Chronicle of Istanbul, where going to work is sometimes a trip to the past

Beneath everything, in the engine room, below water level, roaring engines, heat and not a window pane, Nurettin is jealous. It’s unfair, he laughs, because he’s the heart of this ship, or rather the cardiologist, the one who keeps it afloat and going, but the protagonist is always the captain, the one at the top.

I’m the most important person on this ferry. I control your insides. But the captain gets all the credit, even if he’s just steering. Right, left and nothing else & rdquor ;, Nurettin complains loudly. If he did it in a low voice, the roar of the engines would take over his words.

Nurettin is a ship’s cardiologist and ship’s doctor, and his patient for five years is ‘Fatih’, one of dozens of ferries who, like ants following their marked route, they swarm and cross the Bosphorus strait, which divides the city of Istanbul in two. Your work is necessary: ​​in a city of 17 million inhabitants, roads, subways and buses are not enough for everyone to get to work. Some, the luckiest, go to work by boat.

On this day in early December, the “Fatih” sails lazily through the Bosphorus, easily dodging small fishing boats and huge freighters. The following route is the one that passes between the districts of Besiktas and Kadikoy. Twenty minutes each way.

On the bridge, the captain laughs. “Who told you that? With that, only the address… Tell me his name and we’ll solve it quickly & rdquor;, Ahmet said moving slightly, a little sleepy, controlling the ‘Fatih’. “No, but seriously, here we all do our part, and without each other, our work wouldn’t work. We are proud to be able to contribute to the functioning of the whole city, by taking people to work. And what’s more, it’s one of the best jobs in the world. From up there, the views are incredible. You get used to it, you don’t look so much anymore, but it’s incredible, and sometimes I start to look around me, to see where this cargo is going, where this cargo is coming from, ”says Captain Ahmet.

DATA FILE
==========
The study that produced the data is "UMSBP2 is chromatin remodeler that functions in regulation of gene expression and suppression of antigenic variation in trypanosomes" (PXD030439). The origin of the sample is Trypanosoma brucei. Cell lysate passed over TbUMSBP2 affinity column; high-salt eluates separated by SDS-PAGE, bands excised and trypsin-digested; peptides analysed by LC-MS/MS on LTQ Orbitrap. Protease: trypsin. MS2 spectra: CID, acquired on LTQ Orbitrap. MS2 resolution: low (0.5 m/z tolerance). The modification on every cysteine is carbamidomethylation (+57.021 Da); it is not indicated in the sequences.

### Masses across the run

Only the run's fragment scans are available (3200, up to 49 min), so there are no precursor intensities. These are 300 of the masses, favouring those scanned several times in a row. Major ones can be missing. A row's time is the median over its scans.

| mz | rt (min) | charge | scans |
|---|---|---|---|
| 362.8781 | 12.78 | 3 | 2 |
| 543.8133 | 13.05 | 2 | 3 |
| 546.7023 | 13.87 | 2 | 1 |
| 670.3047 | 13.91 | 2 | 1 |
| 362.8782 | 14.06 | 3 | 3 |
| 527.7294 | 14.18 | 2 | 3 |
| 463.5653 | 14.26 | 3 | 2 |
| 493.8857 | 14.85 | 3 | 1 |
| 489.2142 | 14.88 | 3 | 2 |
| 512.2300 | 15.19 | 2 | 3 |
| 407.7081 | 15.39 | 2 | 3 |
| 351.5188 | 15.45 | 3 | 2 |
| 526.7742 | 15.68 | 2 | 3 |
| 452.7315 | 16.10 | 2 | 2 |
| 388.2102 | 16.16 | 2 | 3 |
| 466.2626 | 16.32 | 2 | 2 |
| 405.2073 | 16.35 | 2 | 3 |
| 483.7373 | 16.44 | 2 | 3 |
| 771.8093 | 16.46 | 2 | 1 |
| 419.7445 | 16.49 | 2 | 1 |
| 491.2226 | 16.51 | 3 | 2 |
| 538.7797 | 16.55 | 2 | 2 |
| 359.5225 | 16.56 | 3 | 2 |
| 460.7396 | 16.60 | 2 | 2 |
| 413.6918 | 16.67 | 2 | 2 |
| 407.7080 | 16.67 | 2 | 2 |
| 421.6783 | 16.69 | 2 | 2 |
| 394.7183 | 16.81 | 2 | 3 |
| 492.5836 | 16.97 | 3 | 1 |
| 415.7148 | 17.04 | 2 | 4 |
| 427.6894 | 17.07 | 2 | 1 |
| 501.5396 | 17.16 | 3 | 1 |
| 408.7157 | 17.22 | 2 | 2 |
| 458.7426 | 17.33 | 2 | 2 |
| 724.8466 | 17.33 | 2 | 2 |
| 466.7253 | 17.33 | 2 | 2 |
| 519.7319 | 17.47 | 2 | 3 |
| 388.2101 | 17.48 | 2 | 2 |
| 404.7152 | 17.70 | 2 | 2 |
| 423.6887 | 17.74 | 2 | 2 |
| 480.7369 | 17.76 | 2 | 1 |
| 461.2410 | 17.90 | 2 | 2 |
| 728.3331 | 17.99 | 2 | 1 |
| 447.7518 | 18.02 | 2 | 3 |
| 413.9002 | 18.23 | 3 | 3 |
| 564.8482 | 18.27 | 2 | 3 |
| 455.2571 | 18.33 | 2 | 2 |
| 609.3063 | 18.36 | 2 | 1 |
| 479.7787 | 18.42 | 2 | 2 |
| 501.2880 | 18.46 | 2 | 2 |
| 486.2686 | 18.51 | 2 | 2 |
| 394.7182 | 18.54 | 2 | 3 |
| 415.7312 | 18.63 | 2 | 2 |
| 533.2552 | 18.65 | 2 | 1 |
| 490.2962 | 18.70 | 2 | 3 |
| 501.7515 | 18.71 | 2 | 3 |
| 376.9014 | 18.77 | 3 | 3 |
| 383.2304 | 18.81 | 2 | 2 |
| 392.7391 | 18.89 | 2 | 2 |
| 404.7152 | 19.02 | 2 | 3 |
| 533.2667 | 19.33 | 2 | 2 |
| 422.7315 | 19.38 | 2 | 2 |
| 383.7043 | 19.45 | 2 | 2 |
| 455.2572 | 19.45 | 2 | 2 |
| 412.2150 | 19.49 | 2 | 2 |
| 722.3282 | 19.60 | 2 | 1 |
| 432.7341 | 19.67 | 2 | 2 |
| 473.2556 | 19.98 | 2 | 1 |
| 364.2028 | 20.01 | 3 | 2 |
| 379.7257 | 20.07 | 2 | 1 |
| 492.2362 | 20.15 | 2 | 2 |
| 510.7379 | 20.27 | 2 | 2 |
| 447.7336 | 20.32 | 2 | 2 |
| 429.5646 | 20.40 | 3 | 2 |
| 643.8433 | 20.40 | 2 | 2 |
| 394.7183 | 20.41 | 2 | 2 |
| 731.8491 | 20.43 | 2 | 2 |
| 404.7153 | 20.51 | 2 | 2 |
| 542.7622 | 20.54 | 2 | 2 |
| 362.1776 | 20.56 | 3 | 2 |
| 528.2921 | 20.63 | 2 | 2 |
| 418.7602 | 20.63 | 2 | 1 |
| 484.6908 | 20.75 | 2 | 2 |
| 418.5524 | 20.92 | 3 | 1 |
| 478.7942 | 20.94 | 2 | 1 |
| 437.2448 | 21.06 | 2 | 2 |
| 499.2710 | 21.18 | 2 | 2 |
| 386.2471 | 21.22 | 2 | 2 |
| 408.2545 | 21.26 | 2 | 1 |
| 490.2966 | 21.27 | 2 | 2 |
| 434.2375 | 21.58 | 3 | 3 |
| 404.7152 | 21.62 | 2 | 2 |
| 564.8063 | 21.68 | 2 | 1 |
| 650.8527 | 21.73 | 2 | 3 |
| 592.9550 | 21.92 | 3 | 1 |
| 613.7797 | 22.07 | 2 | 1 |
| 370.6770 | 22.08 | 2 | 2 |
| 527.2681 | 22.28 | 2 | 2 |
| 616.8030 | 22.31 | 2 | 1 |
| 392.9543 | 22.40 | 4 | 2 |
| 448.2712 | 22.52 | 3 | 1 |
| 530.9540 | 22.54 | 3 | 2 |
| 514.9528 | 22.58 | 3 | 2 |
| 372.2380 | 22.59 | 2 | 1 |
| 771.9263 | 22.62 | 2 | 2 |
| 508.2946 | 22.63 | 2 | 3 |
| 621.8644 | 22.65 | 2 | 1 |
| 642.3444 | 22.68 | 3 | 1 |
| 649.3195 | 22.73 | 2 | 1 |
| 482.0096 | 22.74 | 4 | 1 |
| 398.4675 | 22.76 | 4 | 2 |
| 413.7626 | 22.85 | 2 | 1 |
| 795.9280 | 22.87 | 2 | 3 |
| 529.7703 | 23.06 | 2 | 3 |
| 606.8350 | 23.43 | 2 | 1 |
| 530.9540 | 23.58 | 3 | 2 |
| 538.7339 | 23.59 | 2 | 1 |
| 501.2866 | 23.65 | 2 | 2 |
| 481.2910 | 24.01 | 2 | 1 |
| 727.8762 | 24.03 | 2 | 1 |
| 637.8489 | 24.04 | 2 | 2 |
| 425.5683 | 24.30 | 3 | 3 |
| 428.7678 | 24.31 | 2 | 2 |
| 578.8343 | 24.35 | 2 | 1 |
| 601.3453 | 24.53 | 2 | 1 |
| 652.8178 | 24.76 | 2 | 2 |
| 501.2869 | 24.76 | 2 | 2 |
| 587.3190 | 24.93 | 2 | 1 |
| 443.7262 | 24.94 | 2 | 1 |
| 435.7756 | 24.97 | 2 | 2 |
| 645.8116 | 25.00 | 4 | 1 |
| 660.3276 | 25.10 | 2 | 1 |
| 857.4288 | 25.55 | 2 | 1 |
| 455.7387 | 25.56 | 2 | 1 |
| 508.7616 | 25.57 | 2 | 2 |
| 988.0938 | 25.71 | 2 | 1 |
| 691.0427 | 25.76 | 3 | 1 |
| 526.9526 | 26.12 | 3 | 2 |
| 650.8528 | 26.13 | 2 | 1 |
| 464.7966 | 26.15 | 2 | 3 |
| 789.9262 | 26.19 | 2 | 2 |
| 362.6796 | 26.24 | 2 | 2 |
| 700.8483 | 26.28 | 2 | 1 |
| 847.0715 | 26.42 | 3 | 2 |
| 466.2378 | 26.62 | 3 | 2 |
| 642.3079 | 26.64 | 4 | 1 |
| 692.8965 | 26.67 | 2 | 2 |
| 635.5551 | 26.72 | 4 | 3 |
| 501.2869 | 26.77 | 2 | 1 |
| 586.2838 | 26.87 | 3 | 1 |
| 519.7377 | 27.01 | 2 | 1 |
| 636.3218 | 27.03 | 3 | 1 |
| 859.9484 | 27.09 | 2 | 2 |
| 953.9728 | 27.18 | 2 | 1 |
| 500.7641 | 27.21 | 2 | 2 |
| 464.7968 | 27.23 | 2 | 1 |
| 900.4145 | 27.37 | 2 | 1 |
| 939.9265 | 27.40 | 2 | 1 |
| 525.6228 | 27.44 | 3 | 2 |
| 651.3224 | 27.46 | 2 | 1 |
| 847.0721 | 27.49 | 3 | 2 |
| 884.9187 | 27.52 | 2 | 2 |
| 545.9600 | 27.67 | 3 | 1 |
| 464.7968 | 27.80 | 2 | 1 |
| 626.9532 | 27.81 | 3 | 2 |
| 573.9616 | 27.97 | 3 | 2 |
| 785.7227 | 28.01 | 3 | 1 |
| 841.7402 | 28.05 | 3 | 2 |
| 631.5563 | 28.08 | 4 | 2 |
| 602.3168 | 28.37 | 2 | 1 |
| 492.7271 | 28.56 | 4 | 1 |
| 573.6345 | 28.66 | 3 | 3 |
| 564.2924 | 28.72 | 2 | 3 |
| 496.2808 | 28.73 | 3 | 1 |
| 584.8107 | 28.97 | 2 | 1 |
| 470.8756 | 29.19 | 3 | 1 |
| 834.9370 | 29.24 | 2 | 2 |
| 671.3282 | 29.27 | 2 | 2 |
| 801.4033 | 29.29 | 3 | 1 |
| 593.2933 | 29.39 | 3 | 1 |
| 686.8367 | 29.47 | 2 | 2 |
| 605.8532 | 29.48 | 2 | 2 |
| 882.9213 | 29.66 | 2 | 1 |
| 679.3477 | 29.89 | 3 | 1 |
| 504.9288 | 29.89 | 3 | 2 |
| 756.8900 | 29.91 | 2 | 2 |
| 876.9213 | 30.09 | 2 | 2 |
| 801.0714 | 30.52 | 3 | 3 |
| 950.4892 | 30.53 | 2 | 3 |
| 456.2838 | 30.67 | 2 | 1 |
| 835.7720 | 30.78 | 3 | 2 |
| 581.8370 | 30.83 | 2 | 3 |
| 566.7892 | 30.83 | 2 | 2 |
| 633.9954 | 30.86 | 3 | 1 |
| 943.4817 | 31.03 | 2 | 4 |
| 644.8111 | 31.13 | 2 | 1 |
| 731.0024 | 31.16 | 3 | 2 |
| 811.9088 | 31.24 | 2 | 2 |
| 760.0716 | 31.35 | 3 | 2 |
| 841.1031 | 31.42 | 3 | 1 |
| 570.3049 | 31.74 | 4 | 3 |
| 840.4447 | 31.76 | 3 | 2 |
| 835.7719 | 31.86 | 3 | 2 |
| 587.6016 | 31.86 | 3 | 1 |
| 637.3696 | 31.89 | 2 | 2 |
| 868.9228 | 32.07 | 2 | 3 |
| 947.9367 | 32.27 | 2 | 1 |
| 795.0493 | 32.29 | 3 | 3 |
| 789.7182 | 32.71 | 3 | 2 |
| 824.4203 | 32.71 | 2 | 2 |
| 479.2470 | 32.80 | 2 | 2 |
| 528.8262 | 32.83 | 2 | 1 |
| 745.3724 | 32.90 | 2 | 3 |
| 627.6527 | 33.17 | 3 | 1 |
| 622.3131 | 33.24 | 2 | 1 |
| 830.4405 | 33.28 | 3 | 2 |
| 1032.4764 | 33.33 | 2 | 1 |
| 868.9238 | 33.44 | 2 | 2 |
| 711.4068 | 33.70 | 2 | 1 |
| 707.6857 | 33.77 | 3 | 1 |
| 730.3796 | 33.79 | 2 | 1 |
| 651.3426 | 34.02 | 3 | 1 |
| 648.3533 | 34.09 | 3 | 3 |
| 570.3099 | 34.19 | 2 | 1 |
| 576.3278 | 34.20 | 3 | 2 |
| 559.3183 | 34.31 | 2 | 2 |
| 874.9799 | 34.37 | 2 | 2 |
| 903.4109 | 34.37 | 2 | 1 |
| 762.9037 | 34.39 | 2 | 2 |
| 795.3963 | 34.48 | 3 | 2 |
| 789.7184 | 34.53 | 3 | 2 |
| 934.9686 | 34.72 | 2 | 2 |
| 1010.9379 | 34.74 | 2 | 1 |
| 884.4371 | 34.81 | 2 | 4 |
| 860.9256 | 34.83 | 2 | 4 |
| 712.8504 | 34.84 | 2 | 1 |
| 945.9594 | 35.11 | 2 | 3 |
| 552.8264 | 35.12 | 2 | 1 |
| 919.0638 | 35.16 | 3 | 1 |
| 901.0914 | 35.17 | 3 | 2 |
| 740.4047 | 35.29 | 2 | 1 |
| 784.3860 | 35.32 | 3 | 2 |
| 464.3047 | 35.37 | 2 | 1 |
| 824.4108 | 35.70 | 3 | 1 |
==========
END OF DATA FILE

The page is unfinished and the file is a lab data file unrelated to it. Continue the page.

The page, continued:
One floor below, Sena doesn’t have as much time to look out the window. Your customers wait, queue, sometimes jostle you. She’s going full steam ahead, now filling the glasses, now getting paid, now cleaning the coffee pot. Sena is responsible, now yes, for the heart of ‘Fatih’: its cafeteria. “I don’t know about the ship, but for the workers we are the most important. We are the ones who dope them every morning with coffee“Sena said.

“I like this job and I ended up meeting a lot of people who go to work on the boat every morning and As I already know what time they will go up, I already prepare a toast and a coffee so that it is ready just as they go up & rdquor ;, says Sena. Sometimes, when everything is calm, he manages to look out the window, towards the thousand-year-old buildings and the century-old minarets of the historic peninsula of the city: “Sometimes, I see the dolphins. One day I even managed to see a seal. Who knows where it would come from…”.

Back to the past

For ‘Fatih’, his companions and ancestors on the road, everything changed in 1973. That year, the first bosphorus bridge, that united Asia and Europe for the first time and created new direct competition with ferries.

“The journey we make by boat is no longer so crucial for the city, because before there was no other way to cross the Bosphorus remembers Captain Ahmet. Now there are the bridges [hay tres], the metro and the tunnel. We have become one means of transport something more nostalgic. The ferry is almost never completely full; before it was impossible to sit”.

It’s already late, the sun is setting and dozens of people crowd the port to enter the ‘Fatih’ and go home. Canan and his two companions get ready: them, guitar and bass drum in hand; she, a microphone, the loudspeaker and, at her feet, a basket with banknotes and coins. “Welcome all aboard, and we wish you a good trip.& rdquor ;, said Canan before starting. Many turn to listen; some pull out their phones to record the views with background music.

“We don’t work in the morning because people are going to work and we don’t want to disturb either, but in the afternoon, many people like to listen to music. When people return home, we enhance their trip. We had a good time, and we participated in creating this idea of ​​nostalgia on boat trips”, explains the singer.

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“We can do 20 minute concerts in which we know that the people sitting in front of us are going to have to listen to us throughout the journey& rdquor ;, says Canan about his “forced” concerts. “So you make a lot more money on the ferries than anywhere else. But we don’t do all this for the money, huh? We do it because we love it,” he says.

It is already dark and the passengers leave the ship. Canan and his companions thank those who give them money. The catwalk descends, the door opens, and all the travelers pour out. For them, the day is over; al ‘Fatih’, however, still have several continents to connect.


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